7.  Instruct students to collaborate in trio teams to provide examples of each concept listed in Part A of the organizer using the We the People: The Citizen & the Constitution textbook (Level 2, pages 14–18 or Level 3, pages 16–18).
  8.  Circulate the room, encouraging each group, observing progress, and redirecting as needed.
  9.  Review the expectations to complete Part B in their trio teams as a class.
  10.  Instruct students to discuss each concept listed and decide if they think it is an example of life, liberty, or property. Color each box using the color key provided. Inform students that answers will vary depending upon their interpretation.
  11.  Provide time for a brief discussion, allowing students to defend their choices on various concepts.
Discuss students' choices during the jellybean game and apply the activity to real-life situations. Encourage students to provide examples of individual rights vs. the common good that are playing out in the world today. Possible current event examples may include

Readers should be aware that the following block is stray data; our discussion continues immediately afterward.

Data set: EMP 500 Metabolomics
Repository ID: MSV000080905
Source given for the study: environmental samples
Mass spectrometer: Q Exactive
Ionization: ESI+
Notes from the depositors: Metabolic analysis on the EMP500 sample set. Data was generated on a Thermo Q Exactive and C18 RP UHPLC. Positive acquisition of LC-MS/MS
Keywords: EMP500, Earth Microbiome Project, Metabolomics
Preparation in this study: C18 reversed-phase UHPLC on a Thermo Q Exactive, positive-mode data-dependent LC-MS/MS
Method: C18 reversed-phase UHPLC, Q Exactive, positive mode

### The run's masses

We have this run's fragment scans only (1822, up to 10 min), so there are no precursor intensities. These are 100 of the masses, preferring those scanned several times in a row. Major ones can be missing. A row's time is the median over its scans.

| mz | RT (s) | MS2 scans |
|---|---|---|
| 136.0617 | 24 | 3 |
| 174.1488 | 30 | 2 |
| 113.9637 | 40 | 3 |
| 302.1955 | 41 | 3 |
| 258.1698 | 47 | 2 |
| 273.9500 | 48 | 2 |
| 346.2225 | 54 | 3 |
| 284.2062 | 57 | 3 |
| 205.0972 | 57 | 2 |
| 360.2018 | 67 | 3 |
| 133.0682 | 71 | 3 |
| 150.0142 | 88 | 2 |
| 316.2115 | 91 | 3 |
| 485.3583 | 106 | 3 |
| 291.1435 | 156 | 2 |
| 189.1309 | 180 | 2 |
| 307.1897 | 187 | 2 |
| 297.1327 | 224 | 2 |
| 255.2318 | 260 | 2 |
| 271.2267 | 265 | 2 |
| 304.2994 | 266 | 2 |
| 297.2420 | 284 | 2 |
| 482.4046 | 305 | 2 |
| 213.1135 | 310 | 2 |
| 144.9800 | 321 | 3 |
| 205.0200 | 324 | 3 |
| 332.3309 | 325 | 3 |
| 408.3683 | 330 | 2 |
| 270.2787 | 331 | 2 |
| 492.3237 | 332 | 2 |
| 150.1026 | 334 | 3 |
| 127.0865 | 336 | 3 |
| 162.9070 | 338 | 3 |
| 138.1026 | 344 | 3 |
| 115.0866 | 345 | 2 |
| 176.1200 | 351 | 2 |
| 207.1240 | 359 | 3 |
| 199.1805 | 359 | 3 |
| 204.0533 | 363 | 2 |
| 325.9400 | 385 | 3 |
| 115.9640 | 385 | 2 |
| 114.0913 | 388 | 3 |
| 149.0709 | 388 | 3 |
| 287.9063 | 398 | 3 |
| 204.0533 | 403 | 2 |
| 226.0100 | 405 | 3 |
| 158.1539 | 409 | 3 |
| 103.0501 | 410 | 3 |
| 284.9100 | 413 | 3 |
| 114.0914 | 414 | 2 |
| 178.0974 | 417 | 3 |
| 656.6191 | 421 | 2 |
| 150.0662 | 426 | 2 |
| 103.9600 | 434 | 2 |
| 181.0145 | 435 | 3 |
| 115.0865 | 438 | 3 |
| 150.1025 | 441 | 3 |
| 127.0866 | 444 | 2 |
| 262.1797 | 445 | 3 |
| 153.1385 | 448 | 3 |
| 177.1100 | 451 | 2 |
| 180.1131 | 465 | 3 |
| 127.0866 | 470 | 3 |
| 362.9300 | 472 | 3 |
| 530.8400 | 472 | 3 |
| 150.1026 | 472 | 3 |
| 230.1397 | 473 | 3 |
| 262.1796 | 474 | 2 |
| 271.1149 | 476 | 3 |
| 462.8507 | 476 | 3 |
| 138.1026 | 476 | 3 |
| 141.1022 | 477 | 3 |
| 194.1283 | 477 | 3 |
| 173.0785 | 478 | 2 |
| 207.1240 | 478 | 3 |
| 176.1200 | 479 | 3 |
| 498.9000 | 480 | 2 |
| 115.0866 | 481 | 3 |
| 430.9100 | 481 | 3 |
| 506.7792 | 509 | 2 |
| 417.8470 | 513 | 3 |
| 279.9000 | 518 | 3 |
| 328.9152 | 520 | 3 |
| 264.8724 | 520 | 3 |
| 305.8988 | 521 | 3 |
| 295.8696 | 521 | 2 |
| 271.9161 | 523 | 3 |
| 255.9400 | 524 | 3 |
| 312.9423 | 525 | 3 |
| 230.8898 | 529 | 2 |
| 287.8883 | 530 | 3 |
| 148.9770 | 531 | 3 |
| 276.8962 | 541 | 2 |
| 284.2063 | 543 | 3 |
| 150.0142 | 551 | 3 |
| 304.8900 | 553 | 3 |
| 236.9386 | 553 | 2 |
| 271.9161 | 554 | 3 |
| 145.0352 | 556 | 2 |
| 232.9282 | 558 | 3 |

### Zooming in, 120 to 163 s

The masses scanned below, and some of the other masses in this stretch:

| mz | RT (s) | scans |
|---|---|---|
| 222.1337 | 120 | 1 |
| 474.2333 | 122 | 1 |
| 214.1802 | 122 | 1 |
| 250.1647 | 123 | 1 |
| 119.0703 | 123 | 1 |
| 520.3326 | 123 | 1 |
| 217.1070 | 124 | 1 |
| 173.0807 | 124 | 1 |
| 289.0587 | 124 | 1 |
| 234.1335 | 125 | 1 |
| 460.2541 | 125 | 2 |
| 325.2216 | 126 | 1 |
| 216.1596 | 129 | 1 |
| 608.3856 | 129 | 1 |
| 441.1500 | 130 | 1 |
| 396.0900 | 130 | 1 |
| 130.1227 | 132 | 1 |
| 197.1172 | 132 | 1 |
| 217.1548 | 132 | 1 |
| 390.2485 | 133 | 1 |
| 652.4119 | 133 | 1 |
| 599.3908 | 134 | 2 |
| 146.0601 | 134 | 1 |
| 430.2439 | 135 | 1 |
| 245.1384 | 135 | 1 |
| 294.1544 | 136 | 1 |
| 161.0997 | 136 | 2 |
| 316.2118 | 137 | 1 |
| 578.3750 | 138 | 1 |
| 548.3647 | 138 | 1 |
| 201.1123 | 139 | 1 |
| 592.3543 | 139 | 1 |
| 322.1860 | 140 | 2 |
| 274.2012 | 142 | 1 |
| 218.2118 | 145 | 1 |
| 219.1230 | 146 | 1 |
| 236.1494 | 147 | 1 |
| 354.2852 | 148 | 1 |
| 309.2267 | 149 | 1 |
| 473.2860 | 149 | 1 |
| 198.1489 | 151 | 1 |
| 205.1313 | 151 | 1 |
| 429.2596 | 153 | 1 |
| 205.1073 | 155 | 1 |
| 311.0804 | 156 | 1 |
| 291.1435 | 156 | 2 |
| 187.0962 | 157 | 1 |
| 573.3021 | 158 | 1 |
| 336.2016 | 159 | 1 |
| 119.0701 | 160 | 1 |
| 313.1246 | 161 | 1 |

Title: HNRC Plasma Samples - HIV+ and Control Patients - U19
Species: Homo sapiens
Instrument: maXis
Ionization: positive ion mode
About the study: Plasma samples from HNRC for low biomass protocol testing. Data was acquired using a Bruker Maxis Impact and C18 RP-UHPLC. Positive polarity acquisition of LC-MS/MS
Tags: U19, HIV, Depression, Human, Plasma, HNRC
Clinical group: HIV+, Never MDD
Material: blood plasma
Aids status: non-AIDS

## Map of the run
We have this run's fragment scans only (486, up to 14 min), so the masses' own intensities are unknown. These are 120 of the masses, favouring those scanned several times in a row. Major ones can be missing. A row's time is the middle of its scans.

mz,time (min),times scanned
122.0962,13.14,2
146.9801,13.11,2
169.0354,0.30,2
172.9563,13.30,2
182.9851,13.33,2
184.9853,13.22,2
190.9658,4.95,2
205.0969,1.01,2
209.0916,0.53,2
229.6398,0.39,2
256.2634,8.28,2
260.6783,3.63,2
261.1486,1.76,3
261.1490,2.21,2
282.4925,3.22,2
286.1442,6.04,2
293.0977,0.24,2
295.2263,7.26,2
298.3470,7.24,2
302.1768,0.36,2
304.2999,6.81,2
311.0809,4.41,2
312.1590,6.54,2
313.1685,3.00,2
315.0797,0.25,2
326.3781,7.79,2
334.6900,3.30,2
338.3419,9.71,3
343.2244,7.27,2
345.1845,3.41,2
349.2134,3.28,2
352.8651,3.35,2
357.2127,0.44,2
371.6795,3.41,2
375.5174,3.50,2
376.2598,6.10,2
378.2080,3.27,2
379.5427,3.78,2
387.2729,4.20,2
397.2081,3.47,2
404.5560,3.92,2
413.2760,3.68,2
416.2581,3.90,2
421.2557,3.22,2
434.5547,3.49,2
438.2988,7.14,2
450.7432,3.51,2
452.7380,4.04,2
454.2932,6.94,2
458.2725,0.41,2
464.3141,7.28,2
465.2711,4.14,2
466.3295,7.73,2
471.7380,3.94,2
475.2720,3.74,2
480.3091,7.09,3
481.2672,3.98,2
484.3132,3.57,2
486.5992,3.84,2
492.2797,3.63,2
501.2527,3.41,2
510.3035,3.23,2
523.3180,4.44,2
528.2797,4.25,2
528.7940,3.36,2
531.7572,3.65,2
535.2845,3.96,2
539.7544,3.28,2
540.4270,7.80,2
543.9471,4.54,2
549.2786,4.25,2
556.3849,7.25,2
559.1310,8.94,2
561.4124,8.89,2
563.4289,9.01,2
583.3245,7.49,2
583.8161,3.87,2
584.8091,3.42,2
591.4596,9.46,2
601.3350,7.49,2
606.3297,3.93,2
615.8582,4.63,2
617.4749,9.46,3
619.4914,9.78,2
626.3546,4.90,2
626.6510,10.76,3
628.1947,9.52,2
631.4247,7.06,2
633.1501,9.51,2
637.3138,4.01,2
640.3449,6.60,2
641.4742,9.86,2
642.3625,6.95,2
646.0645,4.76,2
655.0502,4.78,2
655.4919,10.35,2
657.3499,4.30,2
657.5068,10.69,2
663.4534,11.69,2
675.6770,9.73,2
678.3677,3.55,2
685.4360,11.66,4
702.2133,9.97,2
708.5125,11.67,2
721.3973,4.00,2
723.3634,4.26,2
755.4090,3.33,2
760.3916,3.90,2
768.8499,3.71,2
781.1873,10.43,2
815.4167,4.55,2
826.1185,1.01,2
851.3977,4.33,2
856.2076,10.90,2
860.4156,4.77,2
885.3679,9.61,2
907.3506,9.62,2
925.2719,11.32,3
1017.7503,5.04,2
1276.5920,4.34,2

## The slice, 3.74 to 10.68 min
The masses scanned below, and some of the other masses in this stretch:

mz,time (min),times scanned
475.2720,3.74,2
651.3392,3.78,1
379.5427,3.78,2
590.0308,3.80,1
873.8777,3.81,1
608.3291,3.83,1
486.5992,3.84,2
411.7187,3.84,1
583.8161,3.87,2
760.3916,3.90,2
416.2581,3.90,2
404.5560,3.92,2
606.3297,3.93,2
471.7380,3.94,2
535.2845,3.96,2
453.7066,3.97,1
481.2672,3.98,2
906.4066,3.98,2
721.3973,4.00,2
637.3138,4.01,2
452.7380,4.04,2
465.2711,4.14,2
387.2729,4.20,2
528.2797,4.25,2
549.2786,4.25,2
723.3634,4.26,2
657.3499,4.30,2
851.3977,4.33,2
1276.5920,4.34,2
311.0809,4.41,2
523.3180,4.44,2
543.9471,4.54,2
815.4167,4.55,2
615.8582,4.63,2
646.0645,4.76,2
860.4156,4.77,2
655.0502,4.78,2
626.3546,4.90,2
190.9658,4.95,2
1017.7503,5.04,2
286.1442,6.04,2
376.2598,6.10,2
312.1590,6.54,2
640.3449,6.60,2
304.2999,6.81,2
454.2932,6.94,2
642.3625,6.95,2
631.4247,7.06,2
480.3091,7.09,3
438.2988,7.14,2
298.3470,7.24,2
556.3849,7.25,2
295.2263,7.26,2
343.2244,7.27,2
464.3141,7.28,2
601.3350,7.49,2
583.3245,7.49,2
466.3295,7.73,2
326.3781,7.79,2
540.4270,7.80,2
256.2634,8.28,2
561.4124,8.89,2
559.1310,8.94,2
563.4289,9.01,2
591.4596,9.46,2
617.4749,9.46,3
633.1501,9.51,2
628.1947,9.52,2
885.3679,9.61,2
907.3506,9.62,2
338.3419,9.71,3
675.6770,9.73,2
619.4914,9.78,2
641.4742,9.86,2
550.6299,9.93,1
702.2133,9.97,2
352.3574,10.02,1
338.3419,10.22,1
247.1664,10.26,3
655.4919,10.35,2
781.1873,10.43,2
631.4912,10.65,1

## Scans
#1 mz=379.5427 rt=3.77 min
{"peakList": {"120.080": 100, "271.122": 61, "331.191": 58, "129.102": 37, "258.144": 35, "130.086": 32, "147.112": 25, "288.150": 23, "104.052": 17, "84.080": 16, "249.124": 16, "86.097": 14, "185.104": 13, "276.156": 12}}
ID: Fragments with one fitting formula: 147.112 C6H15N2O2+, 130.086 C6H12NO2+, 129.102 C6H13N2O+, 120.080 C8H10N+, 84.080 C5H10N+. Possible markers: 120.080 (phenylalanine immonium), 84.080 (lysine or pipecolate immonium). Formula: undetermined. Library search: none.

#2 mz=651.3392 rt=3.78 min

• countries stocking up on biological weapons,
  • entities enforcing acts of terrorism or unprovoked acts of war against innocent civilians,
  • businesses falsifying financial reports so that a small number of top-level executives gain profits while the rest of the company’s employees (primarily those who are lower ranking and earn less than the executives) lose their jobs and
  • residents of a particular community or neighborhood decide against recycling.
Students will demonstrate mastery of natural rights philosophy and classical republicanism by completing Part C of the Natural Rights Organizer and answering the inquiry question: Can we honor individual needs and the common good simultaneously? Students will defend their answers with evidence from the reading and our activity.
Students will also participate in self-reflection by completing the Democratic Experience Debrief.